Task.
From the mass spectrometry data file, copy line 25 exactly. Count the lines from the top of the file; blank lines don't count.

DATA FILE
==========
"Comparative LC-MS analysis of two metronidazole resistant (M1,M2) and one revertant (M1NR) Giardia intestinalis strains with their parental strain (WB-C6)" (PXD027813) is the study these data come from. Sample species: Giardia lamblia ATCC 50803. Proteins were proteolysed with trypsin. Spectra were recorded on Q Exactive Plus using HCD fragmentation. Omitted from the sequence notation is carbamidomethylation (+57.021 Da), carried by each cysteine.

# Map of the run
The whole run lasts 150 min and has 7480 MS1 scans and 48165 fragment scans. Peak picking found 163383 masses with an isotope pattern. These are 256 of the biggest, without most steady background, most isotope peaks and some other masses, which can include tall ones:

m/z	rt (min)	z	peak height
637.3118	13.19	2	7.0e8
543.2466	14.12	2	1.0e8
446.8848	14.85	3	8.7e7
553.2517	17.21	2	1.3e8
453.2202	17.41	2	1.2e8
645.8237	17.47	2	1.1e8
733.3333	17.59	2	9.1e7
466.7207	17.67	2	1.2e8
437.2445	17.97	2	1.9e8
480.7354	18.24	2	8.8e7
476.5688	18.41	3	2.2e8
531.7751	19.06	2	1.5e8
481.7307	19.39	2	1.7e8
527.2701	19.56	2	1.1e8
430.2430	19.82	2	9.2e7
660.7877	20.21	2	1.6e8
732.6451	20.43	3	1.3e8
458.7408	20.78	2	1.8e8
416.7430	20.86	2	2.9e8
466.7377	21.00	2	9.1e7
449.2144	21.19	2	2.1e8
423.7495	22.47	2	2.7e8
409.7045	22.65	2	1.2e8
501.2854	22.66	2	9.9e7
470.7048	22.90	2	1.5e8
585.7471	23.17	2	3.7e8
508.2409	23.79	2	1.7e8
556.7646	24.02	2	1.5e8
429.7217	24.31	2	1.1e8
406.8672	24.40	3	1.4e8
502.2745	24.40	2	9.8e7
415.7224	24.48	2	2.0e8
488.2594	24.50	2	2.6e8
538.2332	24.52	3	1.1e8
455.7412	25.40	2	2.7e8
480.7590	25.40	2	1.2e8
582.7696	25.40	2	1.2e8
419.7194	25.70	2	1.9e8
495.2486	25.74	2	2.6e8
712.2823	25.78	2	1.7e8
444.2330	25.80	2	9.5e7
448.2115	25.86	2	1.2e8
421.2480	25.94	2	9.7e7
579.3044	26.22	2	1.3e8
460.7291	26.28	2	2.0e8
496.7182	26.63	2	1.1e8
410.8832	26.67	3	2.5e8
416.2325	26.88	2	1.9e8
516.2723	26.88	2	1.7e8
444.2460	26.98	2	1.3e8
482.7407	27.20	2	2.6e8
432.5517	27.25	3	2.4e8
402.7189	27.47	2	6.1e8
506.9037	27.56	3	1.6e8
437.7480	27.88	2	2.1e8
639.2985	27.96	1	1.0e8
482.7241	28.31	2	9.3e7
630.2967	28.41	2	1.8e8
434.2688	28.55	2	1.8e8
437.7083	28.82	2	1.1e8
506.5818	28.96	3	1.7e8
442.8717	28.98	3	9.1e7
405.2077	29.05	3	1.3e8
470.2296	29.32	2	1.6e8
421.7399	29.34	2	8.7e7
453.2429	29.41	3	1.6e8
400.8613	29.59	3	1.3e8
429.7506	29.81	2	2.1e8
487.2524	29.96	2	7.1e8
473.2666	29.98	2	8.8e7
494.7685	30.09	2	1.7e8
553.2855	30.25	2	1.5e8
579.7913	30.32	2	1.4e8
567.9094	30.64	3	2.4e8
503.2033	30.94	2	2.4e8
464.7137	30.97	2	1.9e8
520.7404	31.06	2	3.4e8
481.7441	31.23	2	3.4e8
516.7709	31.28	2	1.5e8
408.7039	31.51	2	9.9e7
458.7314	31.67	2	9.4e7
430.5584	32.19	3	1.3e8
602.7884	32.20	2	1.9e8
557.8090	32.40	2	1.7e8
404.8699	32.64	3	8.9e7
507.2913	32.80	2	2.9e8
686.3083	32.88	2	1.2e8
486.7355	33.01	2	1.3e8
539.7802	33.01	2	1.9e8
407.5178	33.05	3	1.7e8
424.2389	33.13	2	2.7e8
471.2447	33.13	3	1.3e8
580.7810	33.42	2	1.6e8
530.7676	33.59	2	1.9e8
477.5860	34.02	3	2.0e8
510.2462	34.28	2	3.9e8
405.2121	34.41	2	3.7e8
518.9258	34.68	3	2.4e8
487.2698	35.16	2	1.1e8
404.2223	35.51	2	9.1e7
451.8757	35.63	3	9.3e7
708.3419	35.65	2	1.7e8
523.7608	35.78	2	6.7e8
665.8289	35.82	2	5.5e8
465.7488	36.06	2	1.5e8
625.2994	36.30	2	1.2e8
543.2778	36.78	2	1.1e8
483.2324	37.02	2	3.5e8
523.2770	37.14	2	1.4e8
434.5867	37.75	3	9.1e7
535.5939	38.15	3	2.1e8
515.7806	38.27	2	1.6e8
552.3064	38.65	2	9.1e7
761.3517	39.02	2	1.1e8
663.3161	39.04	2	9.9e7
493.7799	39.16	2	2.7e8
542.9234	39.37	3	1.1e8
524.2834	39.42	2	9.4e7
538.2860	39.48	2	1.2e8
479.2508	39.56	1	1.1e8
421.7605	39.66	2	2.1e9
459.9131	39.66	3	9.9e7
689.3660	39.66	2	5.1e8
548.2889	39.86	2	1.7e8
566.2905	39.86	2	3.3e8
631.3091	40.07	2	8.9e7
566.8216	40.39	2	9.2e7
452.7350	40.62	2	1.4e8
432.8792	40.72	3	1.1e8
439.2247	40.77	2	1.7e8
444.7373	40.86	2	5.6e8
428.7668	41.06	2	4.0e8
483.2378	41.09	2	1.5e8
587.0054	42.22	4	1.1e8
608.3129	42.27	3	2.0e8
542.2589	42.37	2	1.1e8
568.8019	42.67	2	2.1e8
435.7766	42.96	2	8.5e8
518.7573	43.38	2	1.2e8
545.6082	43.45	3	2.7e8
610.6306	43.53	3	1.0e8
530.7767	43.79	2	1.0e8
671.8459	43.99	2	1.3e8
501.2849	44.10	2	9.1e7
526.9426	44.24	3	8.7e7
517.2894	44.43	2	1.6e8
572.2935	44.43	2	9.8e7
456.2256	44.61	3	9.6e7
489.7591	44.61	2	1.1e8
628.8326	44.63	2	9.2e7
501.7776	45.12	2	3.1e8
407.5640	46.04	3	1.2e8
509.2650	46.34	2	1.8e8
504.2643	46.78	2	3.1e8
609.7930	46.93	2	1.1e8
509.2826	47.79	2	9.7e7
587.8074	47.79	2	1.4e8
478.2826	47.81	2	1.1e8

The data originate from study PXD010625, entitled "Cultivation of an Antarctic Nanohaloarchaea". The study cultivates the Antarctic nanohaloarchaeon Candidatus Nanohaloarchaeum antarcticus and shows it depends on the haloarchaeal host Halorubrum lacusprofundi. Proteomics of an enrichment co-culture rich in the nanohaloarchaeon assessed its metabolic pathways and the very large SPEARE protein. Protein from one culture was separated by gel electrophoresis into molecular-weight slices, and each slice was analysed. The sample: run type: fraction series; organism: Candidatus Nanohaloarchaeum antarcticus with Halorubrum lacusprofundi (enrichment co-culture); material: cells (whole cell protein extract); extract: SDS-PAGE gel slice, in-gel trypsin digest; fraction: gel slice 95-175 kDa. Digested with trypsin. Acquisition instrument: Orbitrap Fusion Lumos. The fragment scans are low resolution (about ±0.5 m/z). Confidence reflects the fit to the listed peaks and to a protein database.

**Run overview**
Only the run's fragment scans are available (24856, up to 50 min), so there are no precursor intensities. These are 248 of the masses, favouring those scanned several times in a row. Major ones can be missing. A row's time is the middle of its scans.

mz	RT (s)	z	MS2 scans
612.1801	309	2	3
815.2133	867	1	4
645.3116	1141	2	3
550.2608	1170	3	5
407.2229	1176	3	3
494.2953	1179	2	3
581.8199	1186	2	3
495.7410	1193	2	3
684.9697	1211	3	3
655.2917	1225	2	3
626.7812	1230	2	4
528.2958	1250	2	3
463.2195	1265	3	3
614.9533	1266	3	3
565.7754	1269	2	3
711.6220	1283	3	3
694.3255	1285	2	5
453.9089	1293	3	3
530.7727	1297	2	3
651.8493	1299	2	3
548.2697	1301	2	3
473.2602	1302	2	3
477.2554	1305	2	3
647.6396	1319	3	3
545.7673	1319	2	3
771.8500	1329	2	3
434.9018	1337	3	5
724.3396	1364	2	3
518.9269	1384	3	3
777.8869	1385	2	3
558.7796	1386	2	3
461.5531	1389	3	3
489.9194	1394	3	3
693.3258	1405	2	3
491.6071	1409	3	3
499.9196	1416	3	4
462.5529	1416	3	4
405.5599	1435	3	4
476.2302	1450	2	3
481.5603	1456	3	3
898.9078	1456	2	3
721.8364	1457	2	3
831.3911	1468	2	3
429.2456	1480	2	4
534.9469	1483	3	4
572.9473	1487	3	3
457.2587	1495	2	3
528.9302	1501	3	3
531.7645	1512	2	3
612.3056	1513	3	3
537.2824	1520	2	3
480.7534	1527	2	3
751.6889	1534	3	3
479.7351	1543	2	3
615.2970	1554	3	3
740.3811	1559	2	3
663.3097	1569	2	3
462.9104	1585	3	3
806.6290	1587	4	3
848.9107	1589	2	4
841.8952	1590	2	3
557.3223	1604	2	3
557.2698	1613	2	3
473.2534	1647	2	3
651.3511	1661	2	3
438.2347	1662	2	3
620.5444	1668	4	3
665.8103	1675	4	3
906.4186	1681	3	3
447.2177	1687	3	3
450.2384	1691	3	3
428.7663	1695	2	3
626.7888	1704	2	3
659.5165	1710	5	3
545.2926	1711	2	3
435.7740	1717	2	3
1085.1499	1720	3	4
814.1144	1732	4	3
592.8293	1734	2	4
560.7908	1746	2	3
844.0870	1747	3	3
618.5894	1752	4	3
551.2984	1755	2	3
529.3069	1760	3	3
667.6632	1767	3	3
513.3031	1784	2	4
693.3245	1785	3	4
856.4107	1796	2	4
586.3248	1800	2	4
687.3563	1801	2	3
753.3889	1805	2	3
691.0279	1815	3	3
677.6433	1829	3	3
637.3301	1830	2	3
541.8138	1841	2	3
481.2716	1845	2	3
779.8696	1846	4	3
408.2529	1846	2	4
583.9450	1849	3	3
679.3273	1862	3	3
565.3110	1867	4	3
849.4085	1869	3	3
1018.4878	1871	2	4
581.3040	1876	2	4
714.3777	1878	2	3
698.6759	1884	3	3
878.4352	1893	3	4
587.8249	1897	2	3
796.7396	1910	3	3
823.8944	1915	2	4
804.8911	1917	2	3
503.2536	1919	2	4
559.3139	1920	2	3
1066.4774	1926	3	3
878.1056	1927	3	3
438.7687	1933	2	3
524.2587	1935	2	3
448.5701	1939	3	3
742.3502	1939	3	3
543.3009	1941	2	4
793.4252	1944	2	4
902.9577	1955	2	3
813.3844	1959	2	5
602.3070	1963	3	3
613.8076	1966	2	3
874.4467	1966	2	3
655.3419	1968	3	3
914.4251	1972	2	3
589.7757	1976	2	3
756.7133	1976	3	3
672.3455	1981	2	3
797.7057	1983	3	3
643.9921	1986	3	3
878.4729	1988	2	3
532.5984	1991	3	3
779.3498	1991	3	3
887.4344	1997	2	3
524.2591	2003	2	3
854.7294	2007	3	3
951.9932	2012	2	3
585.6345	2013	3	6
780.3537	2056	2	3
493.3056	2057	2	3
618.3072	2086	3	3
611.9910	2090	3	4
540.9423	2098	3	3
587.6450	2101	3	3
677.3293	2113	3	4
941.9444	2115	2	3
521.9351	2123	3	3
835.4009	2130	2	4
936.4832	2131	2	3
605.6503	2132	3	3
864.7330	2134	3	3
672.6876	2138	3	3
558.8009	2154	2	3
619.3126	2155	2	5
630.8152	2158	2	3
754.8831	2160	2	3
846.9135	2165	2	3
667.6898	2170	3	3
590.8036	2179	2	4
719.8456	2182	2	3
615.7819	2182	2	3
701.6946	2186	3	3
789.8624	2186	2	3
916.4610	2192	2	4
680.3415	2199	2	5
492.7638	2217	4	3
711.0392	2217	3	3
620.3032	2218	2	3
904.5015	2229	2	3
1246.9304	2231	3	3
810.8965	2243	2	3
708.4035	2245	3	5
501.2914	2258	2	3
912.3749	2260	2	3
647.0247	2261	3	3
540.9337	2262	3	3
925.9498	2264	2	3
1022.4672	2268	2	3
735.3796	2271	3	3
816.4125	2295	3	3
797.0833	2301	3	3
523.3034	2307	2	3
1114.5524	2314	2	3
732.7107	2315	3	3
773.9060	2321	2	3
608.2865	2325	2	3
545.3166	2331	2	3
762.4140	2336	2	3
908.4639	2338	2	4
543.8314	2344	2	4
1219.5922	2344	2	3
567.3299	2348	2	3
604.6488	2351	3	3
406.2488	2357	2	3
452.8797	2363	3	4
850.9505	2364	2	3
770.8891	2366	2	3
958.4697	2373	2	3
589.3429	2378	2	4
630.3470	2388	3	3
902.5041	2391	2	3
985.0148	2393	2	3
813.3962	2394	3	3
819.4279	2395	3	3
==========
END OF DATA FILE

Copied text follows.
449.2144	21.19	2	2.1e8